Trayvon Martin Updates

[Content Note: Violence; stalking; victim-blaming.]

There are two pieces of news today, which are widely being cited by his supporters as proof that killer George Zimmerman did not commit second-degree murder:

1. Autopsy results show Trayvon Martin had injuries to his knuckles. This information is being axiomatically construed to prove that Zimmerman's claim he acted in self-defense is true. Except that the injuries cannot be definitively stated to be offensive wounds: Legal analyst Bill Sheaffer notes they "could be consistent with Trayvon either trying to get away or defend himself."

And, again, even if Martin attacked Zimmerman, to pretend that happened unprovoked is absurd in the extreme, given the available recording of Zimmerman talking to police from inside his vehicle and being advised against following Martin, who was not engaging with Zimmerman in any way. From Trayvon Martin's perspective, he was being stalked by a man unknown to him. If at some point he felt obliged to defend himself, that ought to be eminently understandable.

2. Medical report says Zimmerman had broken nose, other injuries after fight. This CNN piece on the medical report buries an important piece of information 11 paragraphs in, but at least CNN reports it: The medical report which says Zimmerman had a "closed fracture" of his nose, two black eyes, and two head lacerations was done the day after the shooting, by a family physician.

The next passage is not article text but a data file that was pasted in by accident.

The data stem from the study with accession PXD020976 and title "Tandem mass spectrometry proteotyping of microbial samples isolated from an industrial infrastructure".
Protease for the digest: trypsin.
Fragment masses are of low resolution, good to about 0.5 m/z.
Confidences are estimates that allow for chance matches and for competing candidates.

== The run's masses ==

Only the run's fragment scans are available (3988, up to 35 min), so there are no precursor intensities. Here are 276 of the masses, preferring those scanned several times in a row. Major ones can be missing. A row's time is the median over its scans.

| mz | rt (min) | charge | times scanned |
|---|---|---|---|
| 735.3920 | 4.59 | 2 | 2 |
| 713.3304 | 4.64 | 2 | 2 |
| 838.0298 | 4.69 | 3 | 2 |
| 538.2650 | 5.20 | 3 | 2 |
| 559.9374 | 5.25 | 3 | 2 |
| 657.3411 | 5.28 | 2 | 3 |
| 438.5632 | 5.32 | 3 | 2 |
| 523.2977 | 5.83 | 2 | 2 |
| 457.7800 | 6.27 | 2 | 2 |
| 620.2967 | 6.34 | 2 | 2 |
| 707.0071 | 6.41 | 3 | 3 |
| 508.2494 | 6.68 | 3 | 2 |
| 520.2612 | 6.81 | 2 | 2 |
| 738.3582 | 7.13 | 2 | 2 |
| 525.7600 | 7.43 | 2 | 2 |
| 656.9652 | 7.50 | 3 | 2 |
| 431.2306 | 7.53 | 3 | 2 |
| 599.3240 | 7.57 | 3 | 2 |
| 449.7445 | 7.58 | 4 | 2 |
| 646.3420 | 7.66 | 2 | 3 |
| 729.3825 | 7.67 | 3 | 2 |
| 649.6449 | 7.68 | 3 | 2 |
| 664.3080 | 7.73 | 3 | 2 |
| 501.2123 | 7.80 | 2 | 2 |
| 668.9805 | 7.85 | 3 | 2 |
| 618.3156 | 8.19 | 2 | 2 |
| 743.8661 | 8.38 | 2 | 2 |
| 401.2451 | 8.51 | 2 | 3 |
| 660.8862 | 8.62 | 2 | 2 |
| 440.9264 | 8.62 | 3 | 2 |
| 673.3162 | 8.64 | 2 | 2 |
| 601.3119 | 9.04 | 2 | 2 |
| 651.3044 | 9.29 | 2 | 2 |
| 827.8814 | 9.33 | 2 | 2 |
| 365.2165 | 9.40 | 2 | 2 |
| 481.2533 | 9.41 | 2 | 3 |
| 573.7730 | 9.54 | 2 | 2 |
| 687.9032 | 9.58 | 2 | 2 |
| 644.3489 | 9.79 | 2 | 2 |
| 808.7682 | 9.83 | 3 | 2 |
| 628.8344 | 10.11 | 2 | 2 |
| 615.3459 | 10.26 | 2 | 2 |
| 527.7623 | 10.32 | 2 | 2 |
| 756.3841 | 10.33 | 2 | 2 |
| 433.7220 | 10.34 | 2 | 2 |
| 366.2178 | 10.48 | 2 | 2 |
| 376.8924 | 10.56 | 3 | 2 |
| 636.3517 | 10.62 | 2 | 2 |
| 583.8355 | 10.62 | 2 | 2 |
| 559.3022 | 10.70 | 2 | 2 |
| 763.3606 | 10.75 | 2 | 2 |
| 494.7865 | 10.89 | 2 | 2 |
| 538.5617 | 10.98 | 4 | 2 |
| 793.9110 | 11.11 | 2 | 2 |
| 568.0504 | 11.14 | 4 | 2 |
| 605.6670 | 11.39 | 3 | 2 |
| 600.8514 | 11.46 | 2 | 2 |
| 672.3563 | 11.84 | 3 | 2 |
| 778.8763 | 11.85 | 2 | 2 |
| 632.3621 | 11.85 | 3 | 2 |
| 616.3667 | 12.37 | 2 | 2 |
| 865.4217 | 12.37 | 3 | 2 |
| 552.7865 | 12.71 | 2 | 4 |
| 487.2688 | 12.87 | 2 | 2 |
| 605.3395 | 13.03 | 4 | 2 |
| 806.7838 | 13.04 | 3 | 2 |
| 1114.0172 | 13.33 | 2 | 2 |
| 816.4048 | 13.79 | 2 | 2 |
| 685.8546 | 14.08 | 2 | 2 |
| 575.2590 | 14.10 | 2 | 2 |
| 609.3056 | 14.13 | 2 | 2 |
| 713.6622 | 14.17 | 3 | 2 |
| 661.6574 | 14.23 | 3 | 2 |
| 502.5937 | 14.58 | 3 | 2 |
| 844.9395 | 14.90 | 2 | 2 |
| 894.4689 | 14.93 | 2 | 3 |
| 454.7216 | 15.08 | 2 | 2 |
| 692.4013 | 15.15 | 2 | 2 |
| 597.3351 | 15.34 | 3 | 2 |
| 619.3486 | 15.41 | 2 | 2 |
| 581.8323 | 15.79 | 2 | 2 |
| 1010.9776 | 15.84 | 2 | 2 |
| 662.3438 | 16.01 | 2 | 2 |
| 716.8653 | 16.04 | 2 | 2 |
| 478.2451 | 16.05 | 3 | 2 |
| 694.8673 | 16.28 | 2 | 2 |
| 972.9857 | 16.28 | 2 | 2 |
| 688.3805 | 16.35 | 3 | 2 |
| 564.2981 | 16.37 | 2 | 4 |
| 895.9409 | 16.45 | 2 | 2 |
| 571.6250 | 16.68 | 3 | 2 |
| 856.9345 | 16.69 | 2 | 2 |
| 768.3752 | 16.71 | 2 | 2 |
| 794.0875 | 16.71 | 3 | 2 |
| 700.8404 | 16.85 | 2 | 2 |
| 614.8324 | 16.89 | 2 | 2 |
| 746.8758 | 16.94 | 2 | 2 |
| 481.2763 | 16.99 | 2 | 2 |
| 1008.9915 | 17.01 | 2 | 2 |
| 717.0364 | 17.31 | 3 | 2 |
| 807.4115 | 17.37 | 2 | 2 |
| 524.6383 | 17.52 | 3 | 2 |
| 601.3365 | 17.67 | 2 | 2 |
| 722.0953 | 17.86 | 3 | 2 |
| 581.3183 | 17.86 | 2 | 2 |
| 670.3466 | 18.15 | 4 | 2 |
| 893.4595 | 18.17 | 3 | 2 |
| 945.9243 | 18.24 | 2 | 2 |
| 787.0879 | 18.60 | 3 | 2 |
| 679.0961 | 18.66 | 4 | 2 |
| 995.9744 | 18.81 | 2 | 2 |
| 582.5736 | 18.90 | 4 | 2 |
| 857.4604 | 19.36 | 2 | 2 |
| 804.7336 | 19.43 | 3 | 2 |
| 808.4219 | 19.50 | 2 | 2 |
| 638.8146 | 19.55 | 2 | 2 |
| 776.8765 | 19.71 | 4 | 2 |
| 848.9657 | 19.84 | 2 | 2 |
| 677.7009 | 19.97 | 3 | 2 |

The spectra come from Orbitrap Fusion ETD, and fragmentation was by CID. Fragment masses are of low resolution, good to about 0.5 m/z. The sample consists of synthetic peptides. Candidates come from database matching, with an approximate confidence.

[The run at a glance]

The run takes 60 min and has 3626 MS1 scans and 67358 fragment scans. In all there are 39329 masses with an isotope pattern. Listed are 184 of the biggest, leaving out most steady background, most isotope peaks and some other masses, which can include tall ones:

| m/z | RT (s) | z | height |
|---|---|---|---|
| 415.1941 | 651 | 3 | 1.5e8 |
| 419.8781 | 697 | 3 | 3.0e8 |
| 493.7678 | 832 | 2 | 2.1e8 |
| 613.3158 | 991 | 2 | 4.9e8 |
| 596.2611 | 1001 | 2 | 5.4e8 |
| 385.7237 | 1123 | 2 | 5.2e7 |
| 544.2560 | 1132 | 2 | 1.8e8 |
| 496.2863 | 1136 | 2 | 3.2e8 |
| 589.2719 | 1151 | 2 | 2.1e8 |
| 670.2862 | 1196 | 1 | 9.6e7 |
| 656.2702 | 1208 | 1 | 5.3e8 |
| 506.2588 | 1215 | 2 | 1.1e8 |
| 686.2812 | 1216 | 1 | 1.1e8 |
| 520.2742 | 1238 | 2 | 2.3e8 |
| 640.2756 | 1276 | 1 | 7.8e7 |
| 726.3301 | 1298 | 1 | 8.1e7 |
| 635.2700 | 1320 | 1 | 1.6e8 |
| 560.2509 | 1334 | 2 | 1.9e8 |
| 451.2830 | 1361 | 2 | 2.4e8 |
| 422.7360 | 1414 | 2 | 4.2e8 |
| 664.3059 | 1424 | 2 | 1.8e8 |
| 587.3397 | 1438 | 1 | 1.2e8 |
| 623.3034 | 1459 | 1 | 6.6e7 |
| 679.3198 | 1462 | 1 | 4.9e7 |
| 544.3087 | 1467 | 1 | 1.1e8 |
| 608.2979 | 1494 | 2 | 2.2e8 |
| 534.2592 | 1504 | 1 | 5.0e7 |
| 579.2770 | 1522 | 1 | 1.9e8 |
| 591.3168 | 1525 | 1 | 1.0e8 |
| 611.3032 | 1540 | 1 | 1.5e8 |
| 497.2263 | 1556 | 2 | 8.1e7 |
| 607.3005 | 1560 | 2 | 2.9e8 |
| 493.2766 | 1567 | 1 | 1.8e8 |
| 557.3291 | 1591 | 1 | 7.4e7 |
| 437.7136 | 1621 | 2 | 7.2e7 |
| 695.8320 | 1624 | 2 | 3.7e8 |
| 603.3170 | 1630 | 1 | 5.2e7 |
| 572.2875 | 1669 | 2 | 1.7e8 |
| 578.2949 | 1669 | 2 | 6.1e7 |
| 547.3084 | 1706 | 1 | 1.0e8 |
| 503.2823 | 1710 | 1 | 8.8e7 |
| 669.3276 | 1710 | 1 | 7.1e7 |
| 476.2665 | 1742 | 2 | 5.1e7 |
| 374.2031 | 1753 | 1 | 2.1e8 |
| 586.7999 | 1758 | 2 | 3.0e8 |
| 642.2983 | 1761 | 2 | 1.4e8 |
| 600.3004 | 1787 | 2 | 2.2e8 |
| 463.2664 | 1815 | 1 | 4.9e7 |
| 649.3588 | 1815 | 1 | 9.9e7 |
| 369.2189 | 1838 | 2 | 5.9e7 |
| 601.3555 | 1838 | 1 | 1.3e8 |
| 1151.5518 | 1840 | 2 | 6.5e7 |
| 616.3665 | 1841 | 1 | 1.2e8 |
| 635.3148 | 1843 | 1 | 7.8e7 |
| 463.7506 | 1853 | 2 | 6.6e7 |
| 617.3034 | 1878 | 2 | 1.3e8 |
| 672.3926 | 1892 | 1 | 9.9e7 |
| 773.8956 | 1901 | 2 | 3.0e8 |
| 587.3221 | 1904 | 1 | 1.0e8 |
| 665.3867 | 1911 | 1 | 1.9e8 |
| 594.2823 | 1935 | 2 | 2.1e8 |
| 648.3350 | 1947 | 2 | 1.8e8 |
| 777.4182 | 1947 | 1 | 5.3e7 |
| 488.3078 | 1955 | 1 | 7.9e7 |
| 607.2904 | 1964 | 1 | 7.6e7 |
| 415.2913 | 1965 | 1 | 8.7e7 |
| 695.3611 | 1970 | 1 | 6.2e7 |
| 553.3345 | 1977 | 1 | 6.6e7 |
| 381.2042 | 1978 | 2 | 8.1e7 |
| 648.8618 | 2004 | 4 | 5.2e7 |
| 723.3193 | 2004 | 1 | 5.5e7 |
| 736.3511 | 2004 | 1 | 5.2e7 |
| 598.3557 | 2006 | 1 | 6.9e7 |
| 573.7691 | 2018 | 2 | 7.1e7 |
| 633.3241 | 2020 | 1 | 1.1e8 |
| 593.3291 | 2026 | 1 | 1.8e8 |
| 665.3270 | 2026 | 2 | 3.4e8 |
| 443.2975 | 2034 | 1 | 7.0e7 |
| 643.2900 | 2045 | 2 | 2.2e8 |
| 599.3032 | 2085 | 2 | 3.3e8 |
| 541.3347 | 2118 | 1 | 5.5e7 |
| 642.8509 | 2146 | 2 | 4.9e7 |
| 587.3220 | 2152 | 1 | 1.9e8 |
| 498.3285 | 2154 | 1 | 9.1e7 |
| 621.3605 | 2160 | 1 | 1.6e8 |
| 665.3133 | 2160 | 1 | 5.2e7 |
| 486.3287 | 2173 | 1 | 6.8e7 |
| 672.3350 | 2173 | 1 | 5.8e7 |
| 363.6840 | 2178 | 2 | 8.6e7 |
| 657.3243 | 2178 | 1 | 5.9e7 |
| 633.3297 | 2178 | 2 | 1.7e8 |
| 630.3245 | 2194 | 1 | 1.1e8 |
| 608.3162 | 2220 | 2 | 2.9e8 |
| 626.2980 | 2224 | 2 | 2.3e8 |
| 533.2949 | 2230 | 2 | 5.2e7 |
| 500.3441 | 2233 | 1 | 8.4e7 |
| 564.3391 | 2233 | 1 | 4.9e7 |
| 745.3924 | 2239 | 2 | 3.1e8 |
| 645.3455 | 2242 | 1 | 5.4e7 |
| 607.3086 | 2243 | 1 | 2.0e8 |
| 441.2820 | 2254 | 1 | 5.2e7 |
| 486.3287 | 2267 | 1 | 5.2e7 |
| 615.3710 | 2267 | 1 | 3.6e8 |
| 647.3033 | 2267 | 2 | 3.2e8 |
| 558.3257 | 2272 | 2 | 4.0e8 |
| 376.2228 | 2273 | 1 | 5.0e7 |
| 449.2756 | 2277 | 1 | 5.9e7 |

The Martin family has questions about the medical report, said Benjamin Crump, the family attorney.

"The family has very strong positions about this family physician's report that was done the next day," Crump said. "What we do know is on February 26, the ER personnel did not believe his injuries were significant enough for him to go to the hospital. They didn't even put a Band-Aid on his head. That's important."
There certainly seems to be a disparity between what emergency personnel thought of Zimmerman's injuries and what a family physician thought of his injuries. That doesn't mean the family physician was wrong, but it is a troubling discrepancy when medical staff without a prior relation to Zimmerman and/or his family found his injuries to be less severe and thus not consistent with a battering that required taking another person's life to save his own.

The headlines on most of these reports today suggest that there's no other possible explanation than Zimmerman has been honest all along. That's not the case. This is just more victim-blaming, more storytelling about a young man who isn't available to tell his side of events. Which is pretty damn convenient for George Zimmerman.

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